Archive for Tiger Woods

An Open Challenge to all Male Professional Athletes

Posted in Sports off the field with tags , , , , , on April 21, 2010 by nathanelwell

Dwight D. Eisenhower once said the following about accountability: “A people that values its privileges above its principles soon loses both”.  Seeing that Eisenhower was once our President, he may have actually known what he was talking about.  After watching the unfortunate outcomes of Tiger Woods, Ben Roethlisberger, Santonio Holmes, Matt James, etc etc etc, it makes me perplexed and frustrated to see professional athletes continue to make the same poor choices again and again.

Don’t get me wrong – I am sure that being a professional athlete presents challenges that many of us would never understand.  You are considered a god, and get attention and affection that a normal Joe like me would never get.  Drinks, clothes, cars, ladies, everything that would make most men quiver with anticipation.  You get endorsements, media attention, for some of the lucky few, political recognition.  But lets not forget that whether Ben Roethlisberger likes it or not – he is immediately thrown into the “role model” arena by being a professional athlete.  Teenage football players aren’t looking up to Anthony Robbins, Deepak Chopra, or Zig Zigler – they’re looking up to all the football players who have made it to the big show.  And for every Michael Oher success story, we seem to get three or four miserable failures.  I’m not saying that male athletes should sew themselves in a potato sack and vow to be sober for life.  What I am saying is, “DON’T BE STUPID”.  We may never know what really happened to Roethlisberger in the bar bathroom in Georgia.  But what on earth was he doing at a bar, with trashed women in the first place?

I liked what Herm Edwards said on SportsCenter, when asked about what he would say to Tiger Woods after the whole scandal became public:

#1 – The 12am rule – nothing good ever happens after midnight

#2 – Have only one of everything – one car, one house, one piece of jewelry, one wife, etc etc

#3 – Leave a good legacy

At the end of the day, will people remember a guy like Ben Roethlisberger because of his athletic prowess, or because of his barroom affairs?  Will they remember Matt James because he was a talented football recruit, or because he fell to his death after having too much to drink?  Will they remember Tiger Woods for being a golfing phenom, or because he has a loose zipper?

Are we sacrificing values because we are entitled to whatever we want?  Are we sacrificing ideals for instant gratification?  As human beings, we don’t like rules, authority, or discipline.  But living without these things doesn’t promote a life of freedom, but a life of anarchy.  And anarchy will only bring a life of poor choices and self-destruction.  Why so serious?

Tiger

Posted in 1 with tags , , , , on March 4, 2010 by twonateshow

The word “Tiger” will never be remembered the same way.  Before, when you heard the world “tiger” you may have thought of the tasty breakfast cereal.  Or perhaps you thought of the movie “Crouching Tiger, Hidden Dragon”.  But whenever the word “tiger” is mentioned on tv, it is most commonly linked to an addictive professional athlete who took a liking to any woman other than his wife.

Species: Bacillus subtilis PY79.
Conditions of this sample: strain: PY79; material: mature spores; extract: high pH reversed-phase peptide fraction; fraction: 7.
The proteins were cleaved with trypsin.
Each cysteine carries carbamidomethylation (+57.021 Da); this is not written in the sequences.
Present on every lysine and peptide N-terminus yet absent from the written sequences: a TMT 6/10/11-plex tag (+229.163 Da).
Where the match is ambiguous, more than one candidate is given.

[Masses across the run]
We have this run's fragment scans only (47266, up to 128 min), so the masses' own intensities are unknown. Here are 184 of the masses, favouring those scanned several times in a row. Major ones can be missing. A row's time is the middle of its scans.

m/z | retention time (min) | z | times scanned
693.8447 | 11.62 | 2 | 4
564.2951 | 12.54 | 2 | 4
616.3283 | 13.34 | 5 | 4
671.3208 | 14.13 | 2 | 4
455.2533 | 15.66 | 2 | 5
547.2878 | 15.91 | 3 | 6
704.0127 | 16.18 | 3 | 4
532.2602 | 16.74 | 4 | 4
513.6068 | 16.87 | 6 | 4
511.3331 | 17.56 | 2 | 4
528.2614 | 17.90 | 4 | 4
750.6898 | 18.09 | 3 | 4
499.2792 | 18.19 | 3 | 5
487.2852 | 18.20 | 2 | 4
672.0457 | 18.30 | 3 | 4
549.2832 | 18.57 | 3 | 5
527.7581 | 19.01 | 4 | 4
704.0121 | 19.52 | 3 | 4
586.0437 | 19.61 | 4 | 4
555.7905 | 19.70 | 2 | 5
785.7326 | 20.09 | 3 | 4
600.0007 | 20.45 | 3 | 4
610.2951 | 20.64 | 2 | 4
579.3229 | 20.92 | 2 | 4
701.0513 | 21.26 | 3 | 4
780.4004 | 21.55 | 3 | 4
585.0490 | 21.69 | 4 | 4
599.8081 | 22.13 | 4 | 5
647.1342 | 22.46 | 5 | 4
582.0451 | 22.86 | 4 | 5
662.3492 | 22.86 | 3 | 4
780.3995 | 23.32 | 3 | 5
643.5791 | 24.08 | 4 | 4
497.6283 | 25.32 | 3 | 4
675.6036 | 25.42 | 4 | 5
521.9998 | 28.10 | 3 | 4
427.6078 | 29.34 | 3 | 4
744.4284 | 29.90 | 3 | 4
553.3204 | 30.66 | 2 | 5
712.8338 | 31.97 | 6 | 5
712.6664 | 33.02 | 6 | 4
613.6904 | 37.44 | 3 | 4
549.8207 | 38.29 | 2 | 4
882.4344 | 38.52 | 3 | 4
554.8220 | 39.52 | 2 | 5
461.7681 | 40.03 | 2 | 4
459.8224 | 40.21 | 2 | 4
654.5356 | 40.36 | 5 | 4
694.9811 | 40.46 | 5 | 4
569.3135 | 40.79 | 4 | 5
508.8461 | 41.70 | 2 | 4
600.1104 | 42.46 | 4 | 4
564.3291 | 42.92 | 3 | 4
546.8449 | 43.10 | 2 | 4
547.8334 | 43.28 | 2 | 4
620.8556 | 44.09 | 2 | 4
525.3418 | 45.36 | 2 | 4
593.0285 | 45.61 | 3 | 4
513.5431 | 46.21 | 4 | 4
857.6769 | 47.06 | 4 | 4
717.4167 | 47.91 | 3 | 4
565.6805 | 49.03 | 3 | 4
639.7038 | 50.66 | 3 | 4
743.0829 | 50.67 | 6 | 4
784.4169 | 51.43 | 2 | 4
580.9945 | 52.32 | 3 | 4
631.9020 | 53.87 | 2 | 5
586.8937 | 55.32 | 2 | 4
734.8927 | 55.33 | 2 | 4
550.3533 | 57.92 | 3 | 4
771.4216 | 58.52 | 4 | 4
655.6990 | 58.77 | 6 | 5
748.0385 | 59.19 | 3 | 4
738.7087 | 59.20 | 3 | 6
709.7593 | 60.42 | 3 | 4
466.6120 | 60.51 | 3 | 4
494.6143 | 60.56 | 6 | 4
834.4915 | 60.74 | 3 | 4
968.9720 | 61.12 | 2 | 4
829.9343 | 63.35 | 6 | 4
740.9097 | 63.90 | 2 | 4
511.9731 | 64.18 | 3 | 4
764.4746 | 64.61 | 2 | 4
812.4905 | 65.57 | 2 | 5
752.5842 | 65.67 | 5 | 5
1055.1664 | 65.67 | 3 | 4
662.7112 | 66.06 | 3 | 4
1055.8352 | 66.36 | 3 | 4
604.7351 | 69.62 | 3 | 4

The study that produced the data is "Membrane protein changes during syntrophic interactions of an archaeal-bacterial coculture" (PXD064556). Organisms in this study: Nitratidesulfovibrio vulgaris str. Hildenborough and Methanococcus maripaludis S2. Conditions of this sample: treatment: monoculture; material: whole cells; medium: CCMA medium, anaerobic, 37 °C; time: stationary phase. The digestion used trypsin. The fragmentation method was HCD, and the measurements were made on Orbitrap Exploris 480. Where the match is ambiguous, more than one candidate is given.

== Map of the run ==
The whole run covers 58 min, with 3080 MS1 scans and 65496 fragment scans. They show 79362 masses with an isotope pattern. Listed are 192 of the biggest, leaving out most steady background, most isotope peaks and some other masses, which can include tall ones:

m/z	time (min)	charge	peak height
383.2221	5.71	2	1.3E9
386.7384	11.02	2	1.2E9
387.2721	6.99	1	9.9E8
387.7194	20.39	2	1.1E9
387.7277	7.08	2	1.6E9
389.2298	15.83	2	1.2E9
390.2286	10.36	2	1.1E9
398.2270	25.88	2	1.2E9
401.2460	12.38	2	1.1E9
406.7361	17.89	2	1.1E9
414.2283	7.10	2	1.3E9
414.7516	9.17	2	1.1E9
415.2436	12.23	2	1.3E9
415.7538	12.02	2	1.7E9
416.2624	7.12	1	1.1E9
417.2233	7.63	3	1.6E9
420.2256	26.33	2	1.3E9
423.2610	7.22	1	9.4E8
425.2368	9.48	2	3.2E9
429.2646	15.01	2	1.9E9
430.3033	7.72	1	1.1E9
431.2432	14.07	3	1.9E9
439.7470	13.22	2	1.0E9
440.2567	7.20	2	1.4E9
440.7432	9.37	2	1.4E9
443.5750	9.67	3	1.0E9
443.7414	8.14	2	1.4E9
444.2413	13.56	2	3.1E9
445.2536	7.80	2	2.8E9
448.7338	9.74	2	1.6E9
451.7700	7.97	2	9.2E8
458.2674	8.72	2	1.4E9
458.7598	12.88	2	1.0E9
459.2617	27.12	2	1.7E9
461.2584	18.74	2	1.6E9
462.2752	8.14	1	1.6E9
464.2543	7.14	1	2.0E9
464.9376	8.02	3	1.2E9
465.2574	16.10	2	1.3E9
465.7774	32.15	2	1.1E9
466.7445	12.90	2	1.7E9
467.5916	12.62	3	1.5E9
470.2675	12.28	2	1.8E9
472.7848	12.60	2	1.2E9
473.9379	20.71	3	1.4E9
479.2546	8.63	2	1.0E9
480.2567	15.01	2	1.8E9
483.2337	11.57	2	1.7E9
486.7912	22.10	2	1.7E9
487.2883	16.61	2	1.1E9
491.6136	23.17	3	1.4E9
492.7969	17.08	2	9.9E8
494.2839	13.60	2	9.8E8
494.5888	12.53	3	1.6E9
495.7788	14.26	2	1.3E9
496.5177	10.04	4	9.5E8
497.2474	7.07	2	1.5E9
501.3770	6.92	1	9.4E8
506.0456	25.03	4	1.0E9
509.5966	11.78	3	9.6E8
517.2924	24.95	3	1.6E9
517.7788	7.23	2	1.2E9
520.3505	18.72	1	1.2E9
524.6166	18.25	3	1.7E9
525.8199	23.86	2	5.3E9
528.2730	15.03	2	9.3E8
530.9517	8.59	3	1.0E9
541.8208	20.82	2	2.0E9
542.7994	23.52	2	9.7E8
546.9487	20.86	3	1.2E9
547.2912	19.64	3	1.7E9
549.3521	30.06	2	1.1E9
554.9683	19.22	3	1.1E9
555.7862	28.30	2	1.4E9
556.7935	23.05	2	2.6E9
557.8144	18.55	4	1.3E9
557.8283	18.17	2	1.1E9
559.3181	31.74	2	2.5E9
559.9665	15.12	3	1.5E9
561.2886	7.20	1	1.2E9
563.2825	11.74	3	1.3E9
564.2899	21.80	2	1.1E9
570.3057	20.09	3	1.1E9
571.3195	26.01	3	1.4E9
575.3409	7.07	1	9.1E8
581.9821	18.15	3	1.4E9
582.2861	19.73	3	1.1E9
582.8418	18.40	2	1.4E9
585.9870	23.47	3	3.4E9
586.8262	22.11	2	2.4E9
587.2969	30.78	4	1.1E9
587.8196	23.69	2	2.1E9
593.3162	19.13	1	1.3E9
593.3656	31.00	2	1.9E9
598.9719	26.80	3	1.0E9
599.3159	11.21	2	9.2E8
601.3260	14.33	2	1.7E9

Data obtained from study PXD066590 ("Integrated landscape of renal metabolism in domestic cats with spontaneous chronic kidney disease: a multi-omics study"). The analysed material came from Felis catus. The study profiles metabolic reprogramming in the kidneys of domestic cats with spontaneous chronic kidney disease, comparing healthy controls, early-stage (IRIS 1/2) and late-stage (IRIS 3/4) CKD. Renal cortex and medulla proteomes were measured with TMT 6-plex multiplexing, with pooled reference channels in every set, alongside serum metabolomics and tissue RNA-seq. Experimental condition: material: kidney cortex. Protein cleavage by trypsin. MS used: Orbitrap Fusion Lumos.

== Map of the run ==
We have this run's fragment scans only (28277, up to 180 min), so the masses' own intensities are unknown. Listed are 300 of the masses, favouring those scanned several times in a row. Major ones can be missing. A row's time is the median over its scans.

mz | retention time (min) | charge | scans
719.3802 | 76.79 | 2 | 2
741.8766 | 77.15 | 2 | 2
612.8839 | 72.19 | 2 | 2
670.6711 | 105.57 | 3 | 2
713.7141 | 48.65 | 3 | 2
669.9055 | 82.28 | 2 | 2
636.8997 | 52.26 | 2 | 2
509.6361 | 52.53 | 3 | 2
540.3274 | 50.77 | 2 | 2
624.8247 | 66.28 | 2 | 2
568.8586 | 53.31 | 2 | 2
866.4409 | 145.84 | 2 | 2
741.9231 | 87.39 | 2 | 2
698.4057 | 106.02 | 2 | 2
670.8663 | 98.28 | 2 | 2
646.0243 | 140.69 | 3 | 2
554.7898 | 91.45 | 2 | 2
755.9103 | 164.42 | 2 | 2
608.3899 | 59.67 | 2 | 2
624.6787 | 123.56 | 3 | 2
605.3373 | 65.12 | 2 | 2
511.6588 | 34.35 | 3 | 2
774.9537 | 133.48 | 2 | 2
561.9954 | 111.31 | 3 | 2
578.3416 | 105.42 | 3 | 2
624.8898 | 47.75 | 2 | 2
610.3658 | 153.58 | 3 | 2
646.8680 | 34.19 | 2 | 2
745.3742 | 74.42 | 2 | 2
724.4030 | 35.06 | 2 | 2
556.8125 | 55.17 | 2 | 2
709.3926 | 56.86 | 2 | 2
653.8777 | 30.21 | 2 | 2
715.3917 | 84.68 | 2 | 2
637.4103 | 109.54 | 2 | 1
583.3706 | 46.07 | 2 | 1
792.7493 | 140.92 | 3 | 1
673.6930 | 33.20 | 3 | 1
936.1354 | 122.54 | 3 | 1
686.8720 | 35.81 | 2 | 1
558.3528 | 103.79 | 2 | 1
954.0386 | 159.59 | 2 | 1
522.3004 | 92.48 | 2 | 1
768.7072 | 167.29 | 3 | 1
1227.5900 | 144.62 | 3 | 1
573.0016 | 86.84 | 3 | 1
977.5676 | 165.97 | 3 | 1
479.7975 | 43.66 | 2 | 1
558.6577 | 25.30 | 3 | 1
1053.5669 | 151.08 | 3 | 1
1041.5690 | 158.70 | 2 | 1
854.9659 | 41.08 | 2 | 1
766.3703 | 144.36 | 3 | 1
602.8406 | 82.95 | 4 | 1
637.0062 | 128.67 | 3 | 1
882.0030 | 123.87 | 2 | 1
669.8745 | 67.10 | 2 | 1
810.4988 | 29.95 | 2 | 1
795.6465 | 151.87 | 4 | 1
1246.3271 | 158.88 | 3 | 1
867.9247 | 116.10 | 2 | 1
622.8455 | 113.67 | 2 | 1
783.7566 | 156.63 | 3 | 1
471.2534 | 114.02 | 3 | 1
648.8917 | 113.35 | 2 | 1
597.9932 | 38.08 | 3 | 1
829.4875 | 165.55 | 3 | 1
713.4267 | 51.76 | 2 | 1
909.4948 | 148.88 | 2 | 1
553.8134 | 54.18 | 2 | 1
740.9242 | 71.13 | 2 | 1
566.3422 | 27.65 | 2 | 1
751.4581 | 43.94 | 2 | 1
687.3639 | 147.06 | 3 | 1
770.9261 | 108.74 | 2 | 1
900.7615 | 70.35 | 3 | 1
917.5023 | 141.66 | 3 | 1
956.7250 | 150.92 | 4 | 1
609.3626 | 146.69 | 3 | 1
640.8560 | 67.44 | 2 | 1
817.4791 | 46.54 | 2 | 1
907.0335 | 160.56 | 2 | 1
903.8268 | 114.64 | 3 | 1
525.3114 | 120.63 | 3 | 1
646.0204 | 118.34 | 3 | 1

You no doubt have seen Tiger’s news conference video, the first public display since the “Tigergate” scandal outside his home on Thanksgiving:

Many journalists will argue as to whether or not Tiger’s speech was genuine.  Was Tiger sincere?  Was Tiger uncomfortable?  Was the hug he gave his Mom staged?  Will he return to professional golf?  I do believe that we must throw these media-induced sensational questions to the side and deal with the issue at hand: It is always difficult to watch a life that has gone astray.  Did Tiger make this mess?  Yes.  Does he deserve all the media attention?  Probably.  But the bottom line is, if you or I were in his position, we probably would have already been checked into the local mental hospital.  It will be interesting to see where his golf career ends up.  But for his own personal sake, I do hope that he has learned from his mistakes, and that he has placed boundaries in his life to keep him from making these same mistakes again.

Miguel Cabrera on road to recovery

Posted in MLB with tags , , , , on January 21, 2010 by nathanelwell

Tiger Woods is a sex addict.  John Edwards has a 2 year old daughter with his videographer (shocking).  Mark McGwire really did take steroids (gasp).  In the midst of all of the public scandals in sports and politics, its nice to see a story of redemption every once in awhile.  I am so hesitant to even turn on the news because negativity is often in the spotlight, and causes nothing but fear.  But I’m glad to hear that Miguel Cabrera, first-baseman for the Detroit Tigers, has successfully completed 3 months of rehab for his alcohol abuse.  I am a huge believer of rehab.  Whether its physical, mental, spiritual, substance abuse, etc.  We all have dysfunction, its just some of us decide to actually deal with it.

Cabrera’s issues became public last October when he became drunk late one night and came home to scuffle with his wife.  Fortunately she called the police, and fortunately he was sent to the police station.  Ok, so Cabrera made a poor decision.  He had too much to drink, said some things he shouldn’t have, and let his entire team down.  BUT, he chose to do something about it.  Cabrera says that he hasn’t had a drink since that fateful night when he was hanging out with Jim Beam and Jack Daniels.  Good for him.

My hope for Cabrera, is that he stays off the bottle and focuses on his game.  He is such a talented athlete, a lifetime .311 avg, 209 HR.  I can only hope that Cabrera will be a motivation to other baseball players who struggle with the same issues.  Side note: Cabrera currently has a contract with the Tigers that is over $152 million.  Why would someone in the athletic spotlight with that much money choose to waste his time and energy on the bottle?  Why does misery seem to follow money? Weird.

Tiger or G.O.A.T.?

Posted in Golf with tags , , , on June 17, 2008 by nathanelwell

 

As Tiger Woods tapped in his last put to win the U.S. Open yesterday, I couldn’t help but feel goosebumps.  In my opinion, it was one of the most memorable sporting events that I have ever followed.  “A golf event being memorable?” you ask…  You could call me crazy, but to see one of the world’s most dominant athletes battle through a severe injury (a leg injury, I might add!) to triumph reminded me of an athlete by the name of Kirk Gibson